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Interesting/worrying story from Scotland - ZS with no brakes.

737 Max is a bad example of software malfunction.
A good example of poor design and testing, it was a combination of poor software and having a single sensor / system with no redundancy.

The crashes were down to a sensor failing without redundancy or fault detection. The software did exactly what it was meant to do, but it was reacting to an erroneous input.
Exactly the point i was making to Tim green.

Exactly right. And mind boggling that the engineers were willing to rely on one sensor for such a safety critical application.
Absolutely, dreadful regime of self certification being allowed too, nightmare situation, bad day at the office for the crews and unfortunate passengers.
 
Unfortunately the regime of "self-certification" reached its conclusion with this awful outcome. I'm afraid two planeloads of passengers does not constitute a bad day at the office. Boeing still flying and making billions is an affront to us all.
 
Unfortunately the regime of "self-certification" reached its conclusion with this awful outcome. I'm afraid two planeloads of passengers does not constitute a bad day at the office. Boeing still flying and making billions is an affront to us all.
I was booked on flight and the aircraft was a 737 max, I refused to take flight, I was warned I would lose my money but I thought it was better than risking my life. I waited, booked a later flight which was on an Airbus.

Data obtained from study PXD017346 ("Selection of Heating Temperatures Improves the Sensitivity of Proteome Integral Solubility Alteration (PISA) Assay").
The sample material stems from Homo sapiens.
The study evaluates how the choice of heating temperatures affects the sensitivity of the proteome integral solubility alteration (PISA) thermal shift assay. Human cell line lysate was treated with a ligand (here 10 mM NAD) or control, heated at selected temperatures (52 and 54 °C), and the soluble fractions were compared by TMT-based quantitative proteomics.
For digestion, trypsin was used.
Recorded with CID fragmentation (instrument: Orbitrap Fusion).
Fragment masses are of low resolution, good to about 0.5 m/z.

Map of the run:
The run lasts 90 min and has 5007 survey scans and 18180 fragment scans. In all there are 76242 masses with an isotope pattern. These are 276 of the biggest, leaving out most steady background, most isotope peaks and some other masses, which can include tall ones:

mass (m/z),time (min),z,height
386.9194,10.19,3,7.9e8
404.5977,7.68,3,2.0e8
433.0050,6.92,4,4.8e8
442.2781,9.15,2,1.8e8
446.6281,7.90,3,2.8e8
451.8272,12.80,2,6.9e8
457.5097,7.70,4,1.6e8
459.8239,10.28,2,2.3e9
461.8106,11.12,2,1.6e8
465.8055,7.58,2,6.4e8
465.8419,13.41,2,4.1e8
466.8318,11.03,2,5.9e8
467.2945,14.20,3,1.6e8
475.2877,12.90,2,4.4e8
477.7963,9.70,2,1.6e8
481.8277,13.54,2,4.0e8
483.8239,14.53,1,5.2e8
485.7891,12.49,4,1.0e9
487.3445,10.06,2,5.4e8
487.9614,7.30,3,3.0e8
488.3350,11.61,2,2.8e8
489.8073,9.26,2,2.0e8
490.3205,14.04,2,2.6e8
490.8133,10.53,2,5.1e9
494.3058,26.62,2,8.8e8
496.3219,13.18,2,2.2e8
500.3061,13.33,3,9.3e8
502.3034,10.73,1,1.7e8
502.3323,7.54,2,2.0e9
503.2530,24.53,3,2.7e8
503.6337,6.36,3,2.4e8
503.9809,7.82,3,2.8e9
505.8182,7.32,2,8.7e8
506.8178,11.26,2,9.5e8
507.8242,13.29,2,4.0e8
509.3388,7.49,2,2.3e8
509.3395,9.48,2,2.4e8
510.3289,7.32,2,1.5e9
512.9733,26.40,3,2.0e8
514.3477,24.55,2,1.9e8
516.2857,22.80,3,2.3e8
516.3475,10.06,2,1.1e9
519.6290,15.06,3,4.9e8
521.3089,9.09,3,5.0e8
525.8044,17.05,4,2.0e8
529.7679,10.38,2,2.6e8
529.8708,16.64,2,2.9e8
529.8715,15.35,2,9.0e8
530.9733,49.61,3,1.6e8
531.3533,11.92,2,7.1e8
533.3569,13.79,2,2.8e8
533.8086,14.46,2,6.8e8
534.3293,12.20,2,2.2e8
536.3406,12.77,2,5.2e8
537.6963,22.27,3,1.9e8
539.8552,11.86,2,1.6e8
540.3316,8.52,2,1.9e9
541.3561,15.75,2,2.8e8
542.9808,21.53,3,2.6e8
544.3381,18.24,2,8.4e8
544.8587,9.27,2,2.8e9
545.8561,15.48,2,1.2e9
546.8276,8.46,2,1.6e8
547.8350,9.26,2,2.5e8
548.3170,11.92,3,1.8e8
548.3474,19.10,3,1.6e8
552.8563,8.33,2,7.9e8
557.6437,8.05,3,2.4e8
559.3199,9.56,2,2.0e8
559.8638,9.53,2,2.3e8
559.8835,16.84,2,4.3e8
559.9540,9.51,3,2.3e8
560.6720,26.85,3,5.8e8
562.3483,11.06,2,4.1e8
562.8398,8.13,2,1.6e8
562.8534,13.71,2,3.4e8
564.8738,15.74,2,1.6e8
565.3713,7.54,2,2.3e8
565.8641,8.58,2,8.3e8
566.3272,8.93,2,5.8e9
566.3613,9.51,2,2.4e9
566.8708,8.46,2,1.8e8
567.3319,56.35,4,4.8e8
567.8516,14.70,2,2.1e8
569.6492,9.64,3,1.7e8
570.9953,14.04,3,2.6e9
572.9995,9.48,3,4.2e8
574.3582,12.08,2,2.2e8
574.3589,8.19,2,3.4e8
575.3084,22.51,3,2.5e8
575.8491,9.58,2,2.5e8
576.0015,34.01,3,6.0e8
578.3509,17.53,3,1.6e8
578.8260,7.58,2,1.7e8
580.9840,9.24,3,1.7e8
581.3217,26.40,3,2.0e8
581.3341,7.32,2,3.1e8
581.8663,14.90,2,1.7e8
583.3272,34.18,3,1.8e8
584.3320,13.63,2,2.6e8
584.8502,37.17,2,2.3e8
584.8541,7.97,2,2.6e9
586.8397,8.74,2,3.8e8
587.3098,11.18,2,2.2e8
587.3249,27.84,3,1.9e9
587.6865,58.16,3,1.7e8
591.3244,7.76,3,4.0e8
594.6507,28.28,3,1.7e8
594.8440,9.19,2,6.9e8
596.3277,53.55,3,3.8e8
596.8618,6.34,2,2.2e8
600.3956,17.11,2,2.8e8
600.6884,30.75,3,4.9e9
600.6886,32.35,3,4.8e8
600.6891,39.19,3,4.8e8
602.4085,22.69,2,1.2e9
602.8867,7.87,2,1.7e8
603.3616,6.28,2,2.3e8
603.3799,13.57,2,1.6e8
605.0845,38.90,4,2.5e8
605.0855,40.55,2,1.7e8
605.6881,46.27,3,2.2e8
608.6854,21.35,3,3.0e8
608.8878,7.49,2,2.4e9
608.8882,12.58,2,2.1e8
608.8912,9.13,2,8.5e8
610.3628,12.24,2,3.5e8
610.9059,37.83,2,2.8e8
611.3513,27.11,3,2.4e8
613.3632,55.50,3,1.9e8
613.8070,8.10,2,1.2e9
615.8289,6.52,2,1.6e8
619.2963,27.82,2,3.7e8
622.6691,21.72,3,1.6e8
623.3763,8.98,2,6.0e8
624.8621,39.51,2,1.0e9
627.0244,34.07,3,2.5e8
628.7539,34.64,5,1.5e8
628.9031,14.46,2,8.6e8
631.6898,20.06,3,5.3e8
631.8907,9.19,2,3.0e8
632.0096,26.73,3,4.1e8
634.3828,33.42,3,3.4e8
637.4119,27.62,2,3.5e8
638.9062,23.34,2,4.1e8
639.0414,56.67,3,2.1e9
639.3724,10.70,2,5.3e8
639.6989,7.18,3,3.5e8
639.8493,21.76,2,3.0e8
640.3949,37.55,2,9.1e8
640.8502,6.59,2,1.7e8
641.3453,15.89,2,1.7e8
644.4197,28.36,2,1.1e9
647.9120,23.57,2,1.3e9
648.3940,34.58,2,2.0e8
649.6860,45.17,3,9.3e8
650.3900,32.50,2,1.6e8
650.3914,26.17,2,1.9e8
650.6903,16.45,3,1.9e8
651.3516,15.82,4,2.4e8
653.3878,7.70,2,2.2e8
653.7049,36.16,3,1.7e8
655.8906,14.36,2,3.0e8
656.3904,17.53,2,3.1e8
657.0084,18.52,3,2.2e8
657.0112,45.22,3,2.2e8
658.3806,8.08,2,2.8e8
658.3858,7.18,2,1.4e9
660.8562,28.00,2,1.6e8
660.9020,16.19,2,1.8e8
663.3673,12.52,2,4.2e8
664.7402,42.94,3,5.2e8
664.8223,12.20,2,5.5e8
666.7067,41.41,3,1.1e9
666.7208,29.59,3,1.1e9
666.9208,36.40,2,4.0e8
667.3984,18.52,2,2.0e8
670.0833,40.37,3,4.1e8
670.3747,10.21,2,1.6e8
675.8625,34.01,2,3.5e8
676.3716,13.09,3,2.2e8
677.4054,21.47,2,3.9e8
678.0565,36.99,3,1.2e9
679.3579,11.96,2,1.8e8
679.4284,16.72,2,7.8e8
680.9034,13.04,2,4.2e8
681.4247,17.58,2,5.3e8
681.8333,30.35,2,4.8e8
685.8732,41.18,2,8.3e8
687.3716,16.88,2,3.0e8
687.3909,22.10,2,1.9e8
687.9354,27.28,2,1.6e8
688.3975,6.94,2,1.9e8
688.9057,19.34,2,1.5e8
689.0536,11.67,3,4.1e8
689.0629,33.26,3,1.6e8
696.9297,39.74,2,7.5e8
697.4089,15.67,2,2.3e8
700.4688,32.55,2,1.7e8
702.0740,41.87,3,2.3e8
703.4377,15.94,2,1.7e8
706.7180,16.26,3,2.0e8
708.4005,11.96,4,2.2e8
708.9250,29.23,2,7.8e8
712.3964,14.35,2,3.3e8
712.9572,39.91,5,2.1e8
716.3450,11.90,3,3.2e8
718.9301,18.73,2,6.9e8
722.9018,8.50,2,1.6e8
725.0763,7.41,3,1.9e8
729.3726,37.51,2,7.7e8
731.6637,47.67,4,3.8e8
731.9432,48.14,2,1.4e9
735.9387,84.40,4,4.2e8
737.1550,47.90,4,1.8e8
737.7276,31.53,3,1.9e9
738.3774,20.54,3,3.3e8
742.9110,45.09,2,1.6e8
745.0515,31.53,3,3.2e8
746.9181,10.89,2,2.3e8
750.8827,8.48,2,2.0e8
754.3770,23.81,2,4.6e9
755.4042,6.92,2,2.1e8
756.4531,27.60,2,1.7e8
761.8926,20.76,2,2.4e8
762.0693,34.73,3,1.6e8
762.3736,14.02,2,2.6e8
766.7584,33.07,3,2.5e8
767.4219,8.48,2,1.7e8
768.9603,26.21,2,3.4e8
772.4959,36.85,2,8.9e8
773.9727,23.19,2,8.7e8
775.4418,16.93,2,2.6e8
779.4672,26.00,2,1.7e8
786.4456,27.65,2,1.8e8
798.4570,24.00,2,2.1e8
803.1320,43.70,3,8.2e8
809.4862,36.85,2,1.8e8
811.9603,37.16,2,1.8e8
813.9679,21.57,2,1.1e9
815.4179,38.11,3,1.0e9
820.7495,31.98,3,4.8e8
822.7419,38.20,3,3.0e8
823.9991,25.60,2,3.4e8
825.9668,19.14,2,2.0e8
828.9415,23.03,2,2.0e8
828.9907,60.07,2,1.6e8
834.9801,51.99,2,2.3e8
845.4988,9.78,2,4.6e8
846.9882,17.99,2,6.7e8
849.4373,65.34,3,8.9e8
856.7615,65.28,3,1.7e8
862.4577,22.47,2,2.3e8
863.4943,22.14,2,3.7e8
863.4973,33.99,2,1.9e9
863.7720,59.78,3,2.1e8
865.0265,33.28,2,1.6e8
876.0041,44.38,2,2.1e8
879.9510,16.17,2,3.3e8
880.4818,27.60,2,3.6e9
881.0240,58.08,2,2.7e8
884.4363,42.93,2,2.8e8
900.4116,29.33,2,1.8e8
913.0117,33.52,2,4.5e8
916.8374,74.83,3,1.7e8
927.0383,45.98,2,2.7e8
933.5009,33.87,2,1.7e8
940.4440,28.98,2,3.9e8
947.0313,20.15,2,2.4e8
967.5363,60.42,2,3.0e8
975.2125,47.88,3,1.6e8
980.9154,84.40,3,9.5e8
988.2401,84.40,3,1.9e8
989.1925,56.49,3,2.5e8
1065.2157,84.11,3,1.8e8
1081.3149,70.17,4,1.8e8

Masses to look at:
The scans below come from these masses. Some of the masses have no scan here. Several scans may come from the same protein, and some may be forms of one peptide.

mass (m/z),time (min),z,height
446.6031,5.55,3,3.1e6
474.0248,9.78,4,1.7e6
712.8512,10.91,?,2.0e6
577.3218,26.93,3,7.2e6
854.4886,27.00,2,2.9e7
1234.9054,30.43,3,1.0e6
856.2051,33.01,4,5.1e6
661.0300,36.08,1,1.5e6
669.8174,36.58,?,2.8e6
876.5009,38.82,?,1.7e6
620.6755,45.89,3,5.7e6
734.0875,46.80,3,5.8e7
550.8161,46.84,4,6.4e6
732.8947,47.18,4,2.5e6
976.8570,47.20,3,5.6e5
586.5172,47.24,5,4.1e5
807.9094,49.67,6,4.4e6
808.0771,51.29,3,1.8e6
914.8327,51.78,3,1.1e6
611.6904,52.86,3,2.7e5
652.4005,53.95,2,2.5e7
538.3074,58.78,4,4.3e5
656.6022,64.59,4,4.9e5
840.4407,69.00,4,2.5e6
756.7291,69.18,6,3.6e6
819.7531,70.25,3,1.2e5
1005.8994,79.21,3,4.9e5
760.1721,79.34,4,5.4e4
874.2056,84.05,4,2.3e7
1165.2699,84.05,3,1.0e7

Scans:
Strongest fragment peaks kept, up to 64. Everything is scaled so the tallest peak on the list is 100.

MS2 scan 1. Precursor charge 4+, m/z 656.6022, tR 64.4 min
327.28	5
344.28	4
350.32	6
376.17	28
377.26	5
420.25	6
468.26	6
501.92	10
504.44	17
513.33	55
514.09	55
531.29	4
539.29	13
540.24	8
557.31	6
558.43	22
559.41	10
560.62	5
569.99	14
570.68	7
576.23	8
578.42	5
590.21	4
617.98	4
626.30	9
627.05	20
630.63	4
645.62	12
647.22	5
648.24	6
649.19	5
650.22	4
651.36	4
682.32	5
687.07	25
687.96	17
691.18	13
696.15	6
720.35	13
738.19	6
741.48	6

Well done you.. I dread to be offered a place on 737max and having to make that awful choice. With Boeings resources I still cannot understand why they chose to compromise their reputation, and that of the previously excellent 737 by such an ill thought modification. The use of software to try to attempt to cancel out poor airframe design is the sort of thing that happens in companies with no cash.
 
Still a big question as to whether the Lockerbie bomb really should have caused the mid-air disintegration of a 747 Jumbo Jet. It basically peeled open like an orange.
 
Still a big question as to whether the Lockerbie bomb really should have caused the mid-air disintegration of a 747 Jumbo Jet. It basically peeled open like an orange.
Explosion, rapid decompression and the speed it was travelling at I would have thought it ripping apart would be a given. Once on the way down out of control, VNE (Velocity Never Exceed) will have been exceeded causing further airframe damage. At least it would have been a very quick end for the people onboard, absolutely tragic event for all involved.